Racing cliches, adages and excuses – what do they really mean?

Chris Waller
RACING language is a dialect that many attempt to understand, but few really master.

The old veterans of the track can wade their way through the excuses, balderdash, mistruths and outright lies bellowed out by owners, trainers and jockeys, but how can the layman back that runner next start if they don’t truly understand what has been said?

We’ve done the research, talked to the right people and broken down all the cliches, adages and tired lines that the connections make in the wake of a race and delivered an easy-to-read guide which will turn you from a mug punter to a punting powerhouse in no time.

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What they say vs. what they meant

“The horse was green in the run and couldn’t close because of that”

This horse is dumb as a post and may never learn to run straight. If the blinkers don’t do the trick we’re scrapping it.

“He/She will be much better for the run today”

I misjudged my horse’s ability profoundly and I got a severe reality check. It should never have been in the race.

“The jockey didn’t ride to instruction and cost us the race”

Owners are shelling out thousands of dollars so I can get the best out of their animal. Who can I shift the blame to buy me a bit more time?

“This horse is a genuine wet-tracker, just never gets the track to suit”

We may never see this horse actually win on Australian soil. We’ll blame the ground while we can, but if we ever see some give in the track our luck will run out.

“We got caught up in some traffic and never got an opening”

Sometimes it is the jockey’s fault, not that they’ll ever admit it. This line just means they completely misjudged the tempo of a race and delivered the kind of ride that makes you question your very existence.

“He/She will take some beating”

I don’t know why but the market favours us heavily. I’ll continue to act confident until we go down and I get to trot out another tired cliche about the horse learning from the experience.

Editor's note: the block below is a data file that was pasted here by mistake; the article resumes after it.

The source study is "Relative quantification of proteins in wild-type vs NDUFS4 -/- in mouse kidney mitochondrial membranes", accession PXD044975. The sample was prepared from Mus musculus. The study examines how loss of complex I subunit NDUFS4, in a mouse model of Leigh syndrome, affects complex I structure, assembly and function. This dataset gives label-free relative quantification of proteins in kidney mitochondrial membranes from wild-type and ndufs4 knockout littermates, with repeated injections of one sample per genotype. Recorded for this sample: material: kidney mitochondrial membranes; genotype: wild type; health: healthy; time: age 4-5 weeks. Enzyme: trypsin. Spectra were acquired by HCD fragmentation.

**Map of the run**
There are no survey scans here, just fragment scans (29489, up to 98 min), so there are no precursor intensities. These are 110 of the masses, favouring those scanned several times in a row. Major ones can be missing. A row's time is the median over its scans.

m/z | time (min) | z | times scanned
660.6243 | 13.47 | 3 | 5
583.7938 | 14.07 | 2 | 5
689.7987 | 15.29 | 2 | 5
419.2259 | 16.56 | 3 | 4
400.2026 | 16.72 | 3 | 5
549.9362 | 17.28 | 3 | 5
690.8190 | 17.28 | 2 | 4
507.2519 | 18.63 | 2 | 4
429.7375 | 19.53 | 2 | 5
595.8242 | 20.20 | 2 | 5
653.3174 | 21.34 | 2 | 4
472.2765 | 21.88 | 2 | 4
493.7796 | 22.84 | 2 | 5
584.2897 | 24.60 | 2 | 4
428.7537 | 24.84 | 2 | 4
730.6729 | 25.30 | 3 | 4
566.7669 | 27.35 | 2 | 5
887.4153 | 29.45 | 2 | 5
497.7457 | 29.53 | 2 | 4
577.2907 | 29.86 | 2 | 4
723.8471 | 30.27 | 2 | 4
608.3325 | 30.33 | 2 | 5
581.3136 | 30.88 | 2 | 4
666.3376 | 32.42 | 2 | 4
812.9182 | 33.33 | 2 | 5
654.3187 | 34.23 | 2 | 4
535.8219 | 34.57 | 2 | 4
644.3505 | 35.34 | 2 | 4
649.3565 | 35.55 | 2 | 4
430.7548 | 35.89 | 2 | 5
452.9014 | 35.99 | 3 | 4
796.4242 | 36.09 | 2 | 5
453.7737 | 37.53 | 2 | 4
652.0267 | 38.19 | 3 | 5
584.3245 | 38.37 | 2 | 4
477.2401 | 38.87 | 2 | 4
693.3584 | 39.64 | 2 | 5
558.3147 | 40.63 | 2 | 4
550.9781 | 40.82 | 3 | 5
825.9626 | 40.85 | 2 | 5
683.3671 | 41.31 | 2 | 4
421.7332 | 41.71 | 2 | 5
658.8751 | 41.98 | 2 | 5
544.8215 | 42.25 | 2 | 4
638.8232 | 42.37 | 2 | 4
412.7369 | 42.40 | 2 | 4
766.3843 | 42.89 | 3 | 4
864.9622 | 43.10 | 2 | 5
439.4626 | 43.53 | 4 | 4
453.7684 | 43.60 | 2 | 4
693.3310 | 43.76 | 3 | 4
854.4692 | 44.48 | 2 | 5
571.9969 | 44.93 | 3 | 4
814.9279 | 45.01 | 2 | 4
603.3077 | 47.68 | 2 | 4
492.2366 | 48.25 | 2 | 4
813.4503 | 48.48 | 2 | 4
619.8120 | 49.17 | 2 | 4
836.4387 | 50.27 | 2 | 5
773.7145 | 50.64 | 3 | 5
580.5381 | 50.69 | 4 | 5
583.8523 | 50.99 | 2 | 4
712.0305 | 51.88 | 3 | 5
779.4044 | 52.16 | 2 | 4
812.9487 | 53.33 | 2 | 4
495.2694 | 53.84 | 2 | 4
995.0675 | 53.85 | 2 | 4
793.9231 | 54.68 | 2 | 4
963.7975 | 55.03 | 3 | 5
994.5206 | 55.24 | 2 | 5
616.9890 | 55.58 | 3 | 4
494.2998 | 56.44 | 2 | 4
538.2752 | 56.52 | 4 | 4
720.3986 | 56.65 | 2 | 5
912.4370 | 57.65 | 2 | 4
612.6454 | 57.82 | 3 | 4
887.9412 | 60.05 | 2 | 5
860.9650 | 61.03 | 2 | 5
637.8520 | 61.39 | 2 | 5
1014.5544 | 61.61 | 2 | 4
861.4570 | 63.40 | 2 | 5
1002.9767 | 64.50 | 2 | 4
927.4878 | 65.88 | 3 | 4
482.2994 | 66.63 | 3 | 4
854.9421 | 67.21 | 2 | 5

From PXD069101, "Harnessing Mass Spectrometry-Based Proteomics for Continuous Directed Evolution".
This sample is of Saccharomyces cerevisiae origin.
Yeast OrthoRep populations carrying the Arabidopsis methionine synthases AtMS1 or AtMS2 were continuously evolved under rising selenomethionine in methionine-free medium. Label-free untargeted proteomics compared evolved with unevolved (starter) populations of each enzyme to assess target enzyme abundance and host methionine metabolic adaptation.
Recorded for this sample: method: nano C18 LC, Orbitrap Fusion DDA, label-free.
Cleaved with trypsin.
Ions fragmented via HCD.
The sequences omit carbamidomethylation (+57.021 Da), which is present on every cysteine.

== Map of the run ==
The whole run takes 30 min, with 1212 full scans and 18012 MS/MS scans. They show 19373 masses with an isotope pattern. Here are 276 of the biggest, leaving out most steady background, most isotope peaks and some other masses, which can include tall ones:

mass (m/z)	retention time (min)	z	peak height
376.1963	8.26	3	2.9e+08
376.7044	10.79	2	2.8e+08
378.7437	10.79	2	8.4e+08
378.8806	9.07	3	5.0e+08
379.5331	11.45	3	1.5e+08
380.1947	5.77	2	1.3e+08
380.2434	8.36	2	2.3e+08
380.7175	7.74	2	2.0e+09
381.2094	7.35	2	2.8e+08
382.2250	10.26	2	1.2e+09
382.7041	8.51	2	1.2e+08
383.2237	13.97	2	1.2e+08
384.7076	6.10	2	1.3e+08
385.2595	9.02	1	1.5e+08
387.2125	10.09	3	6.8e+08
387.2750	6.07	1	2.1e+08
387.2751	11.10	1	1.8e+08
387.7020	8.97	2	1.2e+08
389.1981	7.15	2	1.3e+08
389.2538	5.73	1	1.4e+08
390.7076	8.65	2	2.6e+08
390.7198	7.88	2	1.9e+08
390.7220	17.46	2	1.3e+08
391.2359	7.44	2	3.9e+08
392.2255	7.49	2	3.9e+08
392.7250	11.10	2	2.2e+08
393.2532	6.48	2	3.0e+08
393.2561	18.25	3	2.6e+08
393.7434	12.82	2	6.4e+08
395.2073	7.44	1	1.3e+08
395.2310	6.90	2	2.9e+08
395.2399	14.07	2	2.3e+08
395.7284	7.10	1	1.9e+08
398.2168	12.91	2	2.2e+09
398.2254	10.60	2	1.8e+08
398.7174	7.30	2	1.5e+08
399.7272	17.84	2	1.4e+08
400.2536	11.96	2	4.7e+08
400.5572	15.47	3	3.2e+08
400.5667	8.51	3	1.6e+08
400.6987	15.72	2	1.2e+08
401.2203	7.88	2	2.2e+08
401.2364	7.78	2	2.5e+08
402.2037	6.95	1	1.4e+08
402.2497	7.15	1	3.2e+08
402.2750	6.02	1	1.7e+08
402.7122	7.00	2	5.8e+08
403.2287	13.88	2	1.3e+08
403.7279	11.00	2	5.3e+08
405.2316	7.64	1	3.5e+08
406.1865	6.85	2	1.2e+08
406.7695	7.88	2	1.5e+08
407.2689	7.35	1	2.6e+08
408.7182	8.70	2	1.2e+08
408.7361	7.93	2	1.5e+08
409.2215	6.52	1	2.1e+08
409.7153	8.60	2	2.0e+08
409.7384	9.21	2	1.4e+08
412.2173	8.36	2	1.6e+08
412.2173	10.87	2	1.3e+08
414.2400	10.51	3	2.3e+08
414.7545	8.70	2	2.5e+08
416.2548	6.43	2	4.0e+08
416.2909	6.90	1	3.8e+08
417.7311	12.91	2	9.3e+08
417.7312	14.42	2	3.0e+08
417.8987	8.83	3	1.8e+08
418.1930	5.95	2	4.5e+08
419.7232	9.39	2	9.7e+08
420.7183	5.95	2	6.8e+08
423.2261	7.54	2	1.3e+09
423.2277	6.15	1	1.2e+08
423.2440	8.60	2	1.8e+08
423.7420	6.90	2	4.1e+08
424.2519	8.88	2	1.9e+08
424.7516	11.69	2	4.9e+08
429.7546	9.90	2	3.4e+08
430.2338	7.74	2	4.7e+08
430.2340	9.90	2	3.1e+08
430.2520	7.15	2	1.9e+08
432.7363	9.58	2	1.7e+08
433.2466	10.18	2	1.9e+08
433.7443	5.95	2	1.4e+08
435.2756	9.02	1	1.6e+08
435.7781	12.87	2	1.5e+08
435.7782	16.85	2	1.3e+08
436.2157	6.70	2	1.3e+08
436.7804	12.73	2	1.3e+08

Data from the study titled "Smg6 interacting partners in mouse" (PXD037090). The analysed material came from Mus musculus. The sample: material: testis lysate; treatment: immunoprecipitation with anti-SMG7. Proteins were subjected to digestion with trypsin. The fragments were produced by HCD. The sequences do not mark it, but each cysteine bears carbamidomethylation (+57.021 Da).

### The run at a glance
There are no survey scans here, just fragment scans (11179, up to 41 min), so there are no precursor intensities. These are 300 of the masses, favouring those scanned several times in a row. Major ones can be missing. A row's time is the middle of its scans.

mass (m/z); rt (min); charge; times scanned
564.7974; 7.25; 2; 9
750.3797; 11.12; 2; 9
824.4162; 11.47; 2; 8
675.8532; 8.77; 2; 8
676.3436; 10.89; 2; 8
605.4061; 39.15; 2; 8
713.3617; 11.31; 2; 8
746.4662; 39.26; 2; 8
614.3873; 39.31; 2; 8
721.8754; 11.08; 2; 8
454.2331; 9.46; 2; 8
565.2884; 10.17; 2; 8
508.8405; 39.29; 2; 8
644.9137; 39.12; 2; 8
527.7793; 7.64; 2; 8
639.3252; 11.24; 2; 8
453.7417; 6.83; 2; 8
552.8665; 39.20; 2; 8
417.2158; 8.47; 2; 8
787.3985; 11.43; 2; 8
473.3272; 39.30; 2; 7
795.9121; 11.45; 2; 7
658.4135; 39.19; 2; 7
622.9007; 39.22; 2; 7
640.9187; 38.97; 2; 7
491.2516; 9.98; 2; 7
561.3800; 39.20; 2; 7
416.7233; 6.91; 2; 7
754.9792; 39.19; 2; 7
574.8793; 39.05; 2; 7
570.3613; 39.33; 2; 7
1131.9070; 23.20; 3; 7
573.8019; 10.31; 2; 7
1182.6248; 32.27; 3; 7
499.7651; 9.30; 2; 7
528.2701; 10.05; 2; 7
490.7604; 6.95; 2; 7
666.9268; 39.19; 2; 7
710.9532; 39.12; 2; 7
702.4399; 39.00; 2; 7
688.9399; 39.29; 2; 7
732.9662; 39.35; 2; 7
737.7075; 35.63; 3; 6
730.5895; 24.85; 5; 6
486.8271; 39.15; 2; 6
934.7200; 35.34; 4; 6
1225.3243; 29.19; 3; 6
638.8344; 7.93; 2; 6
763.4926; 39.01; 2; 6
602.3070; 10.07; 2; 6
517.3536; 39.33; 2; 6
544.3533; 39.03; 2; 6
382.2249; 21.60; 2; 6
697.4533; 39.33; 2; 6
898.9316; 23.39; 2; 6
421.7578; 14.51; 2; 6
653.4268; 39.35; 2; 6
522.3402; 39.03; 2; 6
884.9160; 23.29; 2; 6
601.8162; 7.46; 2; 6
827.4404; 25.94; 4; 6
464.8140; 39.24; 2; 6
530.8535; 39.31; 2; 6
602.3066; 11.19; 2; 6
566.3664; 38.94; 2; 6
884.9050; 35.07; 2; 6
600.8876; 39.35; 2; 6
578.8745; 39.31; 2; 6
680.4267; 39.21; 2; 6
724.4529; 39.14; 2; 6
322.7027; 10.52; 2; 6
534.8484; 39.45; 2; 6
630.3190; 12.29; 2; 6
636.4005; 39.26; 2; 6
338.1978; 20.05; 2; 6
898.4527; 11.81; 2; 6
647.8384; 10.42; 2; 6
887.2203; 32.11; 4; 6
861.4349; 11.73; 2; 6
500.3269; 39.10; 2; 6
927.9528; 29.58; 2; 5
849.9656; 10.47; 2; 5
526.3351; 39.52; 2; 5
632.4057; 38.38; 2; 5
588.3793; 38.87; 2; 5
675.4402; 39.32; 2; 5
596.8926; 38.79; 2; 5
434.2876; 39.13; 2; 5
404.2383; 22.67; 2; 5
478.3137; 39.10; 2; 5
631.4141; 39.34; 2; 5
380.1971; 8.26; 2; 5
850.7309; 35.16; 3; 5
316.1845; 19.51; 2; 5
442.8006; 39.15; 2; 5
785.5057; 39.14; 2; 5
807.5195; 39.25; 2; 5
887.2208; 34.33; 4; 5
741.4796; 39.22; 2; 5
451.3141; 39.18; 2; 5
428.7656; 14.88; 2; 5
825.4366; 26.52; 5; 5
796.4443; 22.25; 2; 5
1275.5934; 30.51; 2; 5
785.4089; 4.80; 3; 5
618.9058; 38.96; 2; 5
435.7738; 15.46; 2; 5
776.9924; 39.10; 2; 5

“They went too hard/not hard enough in the running”

This line can be supplemented in anyway you like. Too slow up front, too much speed at the head of affairs, not enough tempo. Just face it – your horse was not good enough.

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“He/She is looking for further running”

I actually don’t know if the horse can win a race, but while there are races that vary from 1000m right up to 3200m, so I’ll put it through every single distance. Then it’s time to come up with a fresh excuse.

“This horse will return better as a four-year-old”

I hope this horse will mature over a break, or I’m going to lose some clients.

He/She is a bit over the odds

We think horse betting sites have got the price wrong and it’s worth having a punt.

“This horse knows where the finish line is”

We’ve won a few races and confidence is high, so why not give you an insight into the mind of a horse?

“We won, but he/she still has a lot to learn”

I’m tempering expectations here. The horse didn’t beat much and will face much sterner opposition beyond maiden company.

“He/She had to do it the hard way”

The horse saved me from total embarrassment. I got caught three wide and never slotted in, thankfully I won so it doesn’t matter.

“He/she will tell me when it’s ready”

Oh, so you are Robert Redford now? Either you are afraid in your abilities to prepare a horse or your hiding an injury – either way, not a good look.

Have you got a favourite term that connections use? Sound off in the comments and let us know your thoughts.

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